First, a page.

Financial Statements, Cash Flow, and Taxes

Topics: Depreciation, Generally Accepted Accounting Principles, Tax Pages: 32 (7936 words) Published: January 30, 2012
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CHAPTER 2
FINANCIAL STATEMENTS, CASH FLOW, AND TAXES

True/False

Easy:

| (2.1) Annual reportF K| Answer: a| EASY|
.| The annual report contains four basic financial statements: the income statement, balance sheet, statement of cash flows, and statement of stockholders’ equity.| | | | | | | | | |
| a.| True| | | | | | |
| b.| False| | | | | | |
| | | | | | | | |
| (2.1) Annual report and expectationsF K| Answer: a| EASY| .| The primary reason the annual report is important in finance is that it is used by investors when they form expectations about the firm's future earnings and dividends, and the riskiness of those cash flows.| | | | | | | | | |

| a.| True| | | | | | |
| b.| False| | | | | | |
| | | | | | | | |
| (2.2) Retained earnings versus cashC K| Answer: b| EASY| .| Consider the balance sheet of Wilkes Industries as shown below. Because Wilkes has $800,000 of retained earnings, the company would be able to pay cash to buy an asset with a cost of $200,000.| | | | | | | | | |

| Cash| $ 50,000| | Accounts payable| | $ 100,000| | Inventory| 200,000| | Accruals| | 100,000|
| Accounts receivable| 250,000| | Total CL| | $ 200,000| | Total CA| $ 500,000| | Debt| | 200,000|
| Net fixed assets| $ 900,000| | Common stock| | 200,000| | |           | | Retained earnings| | 800,000| | Total assets| $1,400,000| | Total L & E| | $1,400,000| | | | | | | | |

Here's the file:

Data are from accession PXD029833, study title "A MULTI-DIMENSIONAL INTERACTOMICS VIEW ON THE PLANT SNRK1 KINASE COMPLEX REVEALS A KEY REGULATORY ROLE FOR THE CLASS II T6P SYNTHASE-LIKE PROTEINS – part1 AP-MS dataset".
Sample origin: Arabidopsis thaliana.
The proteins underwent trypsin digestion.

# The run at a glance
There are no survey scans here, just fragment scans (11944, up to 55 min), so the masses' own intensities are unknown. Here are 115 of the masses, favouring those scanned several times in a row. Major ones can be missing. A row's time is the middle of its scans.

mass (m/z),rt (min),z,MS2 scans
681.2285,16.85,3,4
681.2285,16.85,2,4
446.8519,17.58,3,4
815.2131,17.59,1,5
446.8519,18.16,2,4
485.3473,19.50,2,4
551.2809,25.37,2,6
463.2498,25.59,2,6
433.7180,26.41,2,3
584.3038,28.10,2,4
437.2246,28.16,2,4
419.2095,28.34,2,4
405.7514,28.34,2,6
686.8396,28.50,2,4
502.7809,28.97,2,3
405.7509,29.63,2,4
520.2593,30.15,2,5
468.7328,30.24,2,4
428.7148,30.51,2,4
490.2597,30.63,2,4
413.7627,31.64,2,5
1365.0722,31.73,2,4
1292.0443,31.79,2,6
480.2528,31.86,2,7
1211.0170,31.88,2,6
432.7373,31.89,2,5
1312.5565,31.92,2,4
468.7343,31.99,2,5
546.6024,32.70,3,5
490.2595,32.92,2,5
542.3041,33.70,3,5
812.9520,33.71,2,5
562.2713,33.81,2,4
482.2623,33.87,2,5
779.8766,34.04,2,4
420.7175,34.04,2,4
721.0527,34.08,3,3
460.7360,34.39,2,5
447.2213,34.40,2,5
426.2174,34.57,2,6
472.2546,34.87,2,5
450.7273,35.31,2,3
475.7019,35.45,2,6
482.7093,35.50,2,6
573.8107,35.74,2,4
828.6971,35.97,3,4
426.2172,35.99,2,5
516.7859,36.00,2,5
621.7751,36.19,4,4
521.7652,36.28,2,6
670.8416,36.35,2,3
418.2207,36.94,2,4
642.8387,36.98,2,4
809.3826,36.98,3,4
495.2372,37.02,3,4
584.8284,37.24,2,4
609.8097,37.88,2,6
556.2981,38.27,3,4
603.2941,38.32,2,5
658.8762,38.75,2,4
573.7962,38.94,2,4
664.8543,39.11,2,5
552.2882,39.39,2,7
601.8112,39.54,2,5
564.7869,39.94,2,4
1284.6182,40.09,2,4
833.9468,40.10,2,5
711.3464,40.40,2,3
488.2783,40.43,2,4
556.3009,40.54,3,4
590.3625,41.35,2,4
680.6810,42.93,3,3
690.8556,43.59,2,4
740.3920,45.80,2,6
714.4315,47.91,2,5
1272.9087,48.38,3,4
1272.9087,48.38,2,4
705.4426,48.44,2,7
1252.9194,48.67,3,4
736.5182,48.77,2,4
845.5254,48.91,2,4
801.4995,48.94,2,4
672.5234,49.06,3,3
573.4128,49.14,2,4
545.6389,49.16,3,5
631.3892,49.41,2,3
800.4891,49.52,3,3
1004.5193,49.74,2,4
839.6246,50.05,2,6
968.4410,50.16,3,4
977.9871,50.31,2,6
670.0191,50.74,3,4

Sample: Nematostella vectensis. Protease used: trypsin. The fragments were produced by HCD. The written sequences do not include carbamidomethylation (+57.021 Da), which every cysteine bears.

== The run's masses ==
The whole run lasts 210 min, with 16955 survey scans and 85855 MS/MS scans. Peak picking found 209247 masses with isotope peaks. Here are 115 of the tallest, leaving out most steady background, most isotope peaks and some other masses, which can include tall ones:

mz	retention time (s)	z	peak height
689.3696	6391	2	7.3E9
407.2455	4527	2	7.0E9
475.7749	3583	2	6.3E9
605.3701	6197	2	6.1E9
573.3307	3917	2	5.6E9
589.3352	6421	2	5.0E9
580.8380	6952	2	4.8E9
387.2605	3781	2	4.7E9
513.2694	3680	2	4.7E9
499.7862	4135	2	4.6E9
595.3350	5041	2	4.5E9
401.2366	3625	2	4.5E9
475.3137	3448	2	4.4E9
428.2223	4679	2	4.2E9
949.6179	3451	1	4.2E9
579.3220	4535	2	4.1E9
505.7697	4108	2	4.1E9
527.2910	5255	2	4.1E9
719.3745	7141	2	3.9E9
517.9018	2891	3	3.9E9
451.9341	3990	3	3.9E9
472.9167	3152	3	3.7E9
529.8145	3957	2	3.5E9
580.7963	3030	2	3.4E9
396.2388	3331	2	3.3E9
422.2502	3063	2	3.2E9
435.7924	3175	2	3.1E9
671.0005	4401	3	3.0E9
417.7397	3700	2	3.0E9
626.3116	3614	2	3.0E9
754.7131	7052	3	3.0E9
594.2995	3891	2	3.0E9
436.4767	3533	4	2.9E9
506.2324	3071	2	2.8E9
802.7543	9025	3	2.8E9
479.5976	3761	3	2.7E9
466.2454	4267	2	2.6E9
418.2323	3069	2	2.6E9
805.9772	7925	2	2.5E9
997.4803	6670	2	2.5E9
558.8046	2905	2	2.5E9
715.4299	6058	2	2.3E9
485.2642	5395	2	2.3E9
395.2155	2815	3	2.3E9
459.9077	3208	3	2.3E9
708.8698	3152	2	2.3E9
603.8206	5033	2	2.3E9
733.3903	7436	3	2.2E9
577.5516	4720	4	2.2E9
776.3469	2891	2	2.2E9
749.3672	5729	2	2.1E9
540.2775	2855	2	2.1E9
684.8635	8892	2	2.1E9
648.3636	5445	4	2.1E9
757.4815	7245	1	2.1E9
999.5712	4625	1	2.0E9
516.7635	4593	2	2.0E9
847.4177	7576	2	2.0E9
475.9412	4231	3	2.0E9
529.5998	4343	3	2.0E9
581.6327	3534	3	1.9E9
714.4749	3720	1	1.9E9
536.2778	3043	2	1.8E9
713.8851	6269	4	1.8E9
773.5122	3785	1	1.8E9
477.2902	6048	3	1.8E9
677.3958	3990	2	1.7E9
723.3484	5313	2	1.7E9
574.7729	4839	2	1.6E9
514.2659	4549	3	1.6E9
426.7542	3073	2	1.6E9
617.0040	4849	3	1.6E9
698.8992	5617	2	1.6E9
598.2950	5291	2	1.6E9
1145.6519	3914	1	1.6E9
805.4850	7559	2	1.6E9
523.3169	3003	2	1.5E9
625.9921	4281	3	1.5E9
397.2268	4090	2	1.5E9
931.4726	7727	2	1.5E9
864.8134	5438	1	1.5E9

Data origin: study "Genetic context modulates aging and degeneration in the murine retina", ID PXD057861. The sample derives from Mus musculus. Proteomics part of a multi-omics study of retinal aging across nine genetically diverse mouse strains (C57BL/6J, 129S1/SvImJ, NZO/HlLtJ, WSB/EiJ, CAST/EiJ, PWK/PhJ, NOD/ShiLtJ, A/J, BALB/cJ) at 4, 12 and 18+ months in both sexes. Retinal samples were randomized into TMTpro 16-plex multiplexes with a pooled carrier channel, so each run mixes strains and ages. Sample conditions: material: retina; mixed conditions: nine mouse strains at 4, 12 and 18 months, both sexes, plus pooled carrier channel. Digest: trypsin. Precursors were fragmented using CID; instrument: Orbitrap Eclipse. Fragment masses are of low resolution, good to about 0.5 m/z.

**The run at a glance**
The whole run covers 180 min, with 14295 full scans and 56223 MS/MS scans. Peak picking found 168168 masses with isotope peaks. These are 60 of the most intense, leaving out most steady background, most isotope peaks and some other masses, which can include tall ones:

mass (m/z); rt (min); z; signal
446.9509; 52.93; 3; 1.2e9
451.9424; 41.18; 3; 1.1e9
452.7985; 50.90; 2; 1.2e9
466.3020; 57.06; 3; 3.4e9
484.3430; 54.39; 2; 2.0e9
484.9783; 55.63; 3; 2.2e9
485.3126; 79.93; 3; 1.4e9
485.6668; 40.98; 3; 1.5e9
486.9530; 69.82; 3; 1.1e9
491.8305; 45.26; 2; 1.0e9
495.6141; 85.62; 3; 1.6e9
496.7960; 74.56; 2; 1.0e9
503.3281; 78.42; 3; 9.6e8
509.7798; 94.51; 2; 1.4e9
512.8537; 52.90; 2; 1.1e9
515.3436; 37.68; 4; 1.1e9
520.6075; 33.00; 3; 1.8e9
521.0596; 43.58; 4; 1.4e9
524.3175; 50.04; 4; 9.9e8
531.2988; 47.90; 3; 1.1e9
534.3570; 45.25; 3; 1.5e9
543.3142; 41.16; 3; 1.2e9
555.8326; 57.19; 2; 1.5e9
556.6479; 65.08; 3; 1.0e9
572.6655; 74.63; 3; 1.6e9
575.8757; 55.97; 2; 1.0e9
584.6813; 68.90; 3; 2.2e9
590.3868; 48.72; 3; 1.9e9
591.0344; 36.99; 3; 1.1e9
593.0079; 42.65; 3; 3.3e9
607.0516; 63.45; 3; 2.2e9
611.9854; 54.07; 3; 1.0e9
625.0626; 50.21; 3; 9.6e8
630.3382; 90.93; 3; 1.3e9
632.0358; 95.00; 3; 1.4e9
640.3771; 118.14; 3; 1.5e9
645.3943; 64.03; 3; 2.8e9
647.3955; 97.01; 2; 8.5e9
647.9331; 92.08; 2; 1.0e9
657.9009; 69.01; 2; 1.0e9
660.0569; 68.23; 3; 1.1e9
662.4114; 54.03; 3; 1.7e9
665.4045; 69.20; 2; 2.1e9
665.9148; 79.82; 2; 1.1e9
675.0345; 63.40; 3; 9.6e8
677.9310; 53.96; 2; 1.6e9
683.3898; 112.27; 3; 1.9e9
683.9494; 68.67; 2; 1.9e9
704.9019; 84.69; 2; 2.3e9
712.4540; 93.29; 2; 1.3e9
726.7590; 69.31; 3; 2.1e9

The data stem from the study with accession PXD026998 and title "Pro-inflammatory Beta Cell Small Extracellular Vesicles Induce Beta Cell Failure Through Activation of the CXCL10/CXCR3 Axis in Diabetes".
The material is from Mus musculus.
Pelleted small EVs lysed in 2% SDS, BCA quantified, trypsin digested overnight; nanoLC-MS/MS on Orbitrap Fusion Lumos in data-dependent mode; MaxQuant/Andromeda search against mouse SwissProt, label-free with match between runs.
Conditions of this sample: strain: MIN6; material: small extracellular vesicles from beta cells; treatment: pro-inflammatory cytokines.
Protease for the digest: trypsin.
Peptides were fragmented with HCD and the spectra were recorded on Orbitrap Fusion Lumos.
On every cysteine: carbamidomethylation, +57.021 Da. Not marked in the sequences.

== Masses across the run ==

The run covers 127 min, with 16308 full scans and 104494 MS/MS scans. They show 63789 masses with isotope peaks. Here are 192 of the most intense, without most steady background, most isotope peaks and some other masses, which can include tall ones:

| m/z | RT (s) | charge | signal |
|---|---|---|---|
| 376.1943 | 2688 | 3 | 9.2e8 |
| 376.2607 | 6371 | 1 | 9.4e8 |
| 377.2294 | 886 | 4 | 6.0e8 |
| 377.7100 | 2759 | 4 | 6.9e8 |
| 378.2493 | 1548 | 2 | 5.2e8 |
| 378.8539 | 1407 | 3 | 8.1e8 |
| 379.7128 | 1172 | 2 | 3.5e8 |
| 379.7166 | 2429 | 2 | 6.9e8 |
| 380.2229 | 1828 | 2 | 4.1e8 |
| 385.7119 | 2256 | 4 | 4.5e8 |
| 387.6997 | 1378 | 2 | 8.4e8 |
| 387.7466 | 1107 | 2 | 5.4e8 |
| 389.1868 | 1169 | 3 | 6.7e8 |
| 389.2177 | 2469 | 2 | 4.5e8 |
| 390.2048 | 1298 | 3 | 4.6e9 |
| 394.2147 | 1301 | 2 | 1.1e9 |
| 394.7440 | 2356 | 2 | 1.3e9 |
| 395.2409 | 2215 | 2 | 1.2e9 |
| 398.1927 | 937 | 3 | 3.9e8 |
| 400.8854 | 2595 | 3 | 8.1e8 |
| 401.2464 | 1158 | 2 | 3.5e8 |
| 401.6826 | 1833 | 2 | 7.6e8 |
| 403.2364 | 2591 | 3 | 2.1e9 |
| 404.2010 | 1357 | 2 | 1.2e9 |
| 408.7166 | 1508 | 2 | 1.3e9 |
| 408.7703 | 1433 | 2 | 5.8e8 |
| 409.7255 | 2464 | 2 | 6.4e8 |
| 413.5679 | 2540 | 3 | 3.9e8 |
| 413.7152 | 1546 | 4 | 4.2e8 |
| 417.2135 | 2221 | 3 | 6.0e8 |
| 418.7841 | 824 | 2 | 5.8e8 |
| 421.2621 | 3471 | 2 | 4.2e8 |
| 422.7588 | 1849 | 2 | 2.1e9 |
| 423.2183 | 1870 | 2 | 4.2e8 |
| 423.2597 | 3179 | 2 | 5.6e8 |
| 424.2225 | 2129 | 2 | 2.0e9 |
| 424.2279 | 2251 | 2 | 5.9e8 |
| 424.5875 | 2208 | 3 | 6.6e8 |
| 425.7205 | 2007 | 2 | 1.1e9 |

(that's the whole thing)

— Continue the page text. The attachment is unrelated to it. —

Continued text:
| a.| True| | | | | | |
| b.| False| | | | | | |
| | | | | | | | |
| (2.2) Balance sheetF K| Answer: a| EASY|
.| On the balance sheet, total assets must always equal total liabilities and equity.| | | | | | | | | |
| a.| True| | | | | | |
| b.| False| | | | | | |
| | | | | | | | |

| (2.2) Balance sheet: non-cash assetsF K| Answer: a| EASY| .| Assets other than cash are expected to produce cash over time, but the amount of cash they eventually produce could be higher or lower than the values at which these assets are carried on the books.| | | | | | | | | |

| a.| True| | | | | | |
| b.| False| | | | | | |
| | | | | | | | |
| (2.3) Income statementF K | Answer: a| EASY|
.| The income statement shows the difference between a firm's income and its costs--i.e., its profits--during a specified period of time. However, not all reported income comes in the form or cash, and reported costs likewise may not correctly reflect cash outlays. Therefore, there may be a substantial difference between a firm's reported profits and its actual cash flow for the same period.| | | | | | | | | |

| a.| True| | | | | | |
| b.| False| | | | | | |
| | | | | | | | |
| (2.7) Net operating working capitalF K| Answer: a| EASY| .| Net operating working capital is equal to operating current assets minus operating current liabilities.| | | | | | | | | |

| a.| True| | | | | | |
| b.| False| | | | | | |
| | | | | | | | |
| (2.7) Total net operating capitalF K| Answer: b | EASY| .| Total net operating capital is equal to net fixed assets.| | | | | | | | | |
| a.| True| | | | | | |
| b.| False| | | | | | |
| | | | | | | | |
| (2.7) Net operating profit after taxes (NOPAT)F K| Answer: a | EASY| .| Net operating profit after taxes (NOPAT) is the amount of net income a company would generate from its operations if it had no interest income or interest expense.| | | | | | | | | |

| a.| True| | | | | | |
| b.| False| | | | | | |
| | | | | | | | |
| (2.9)...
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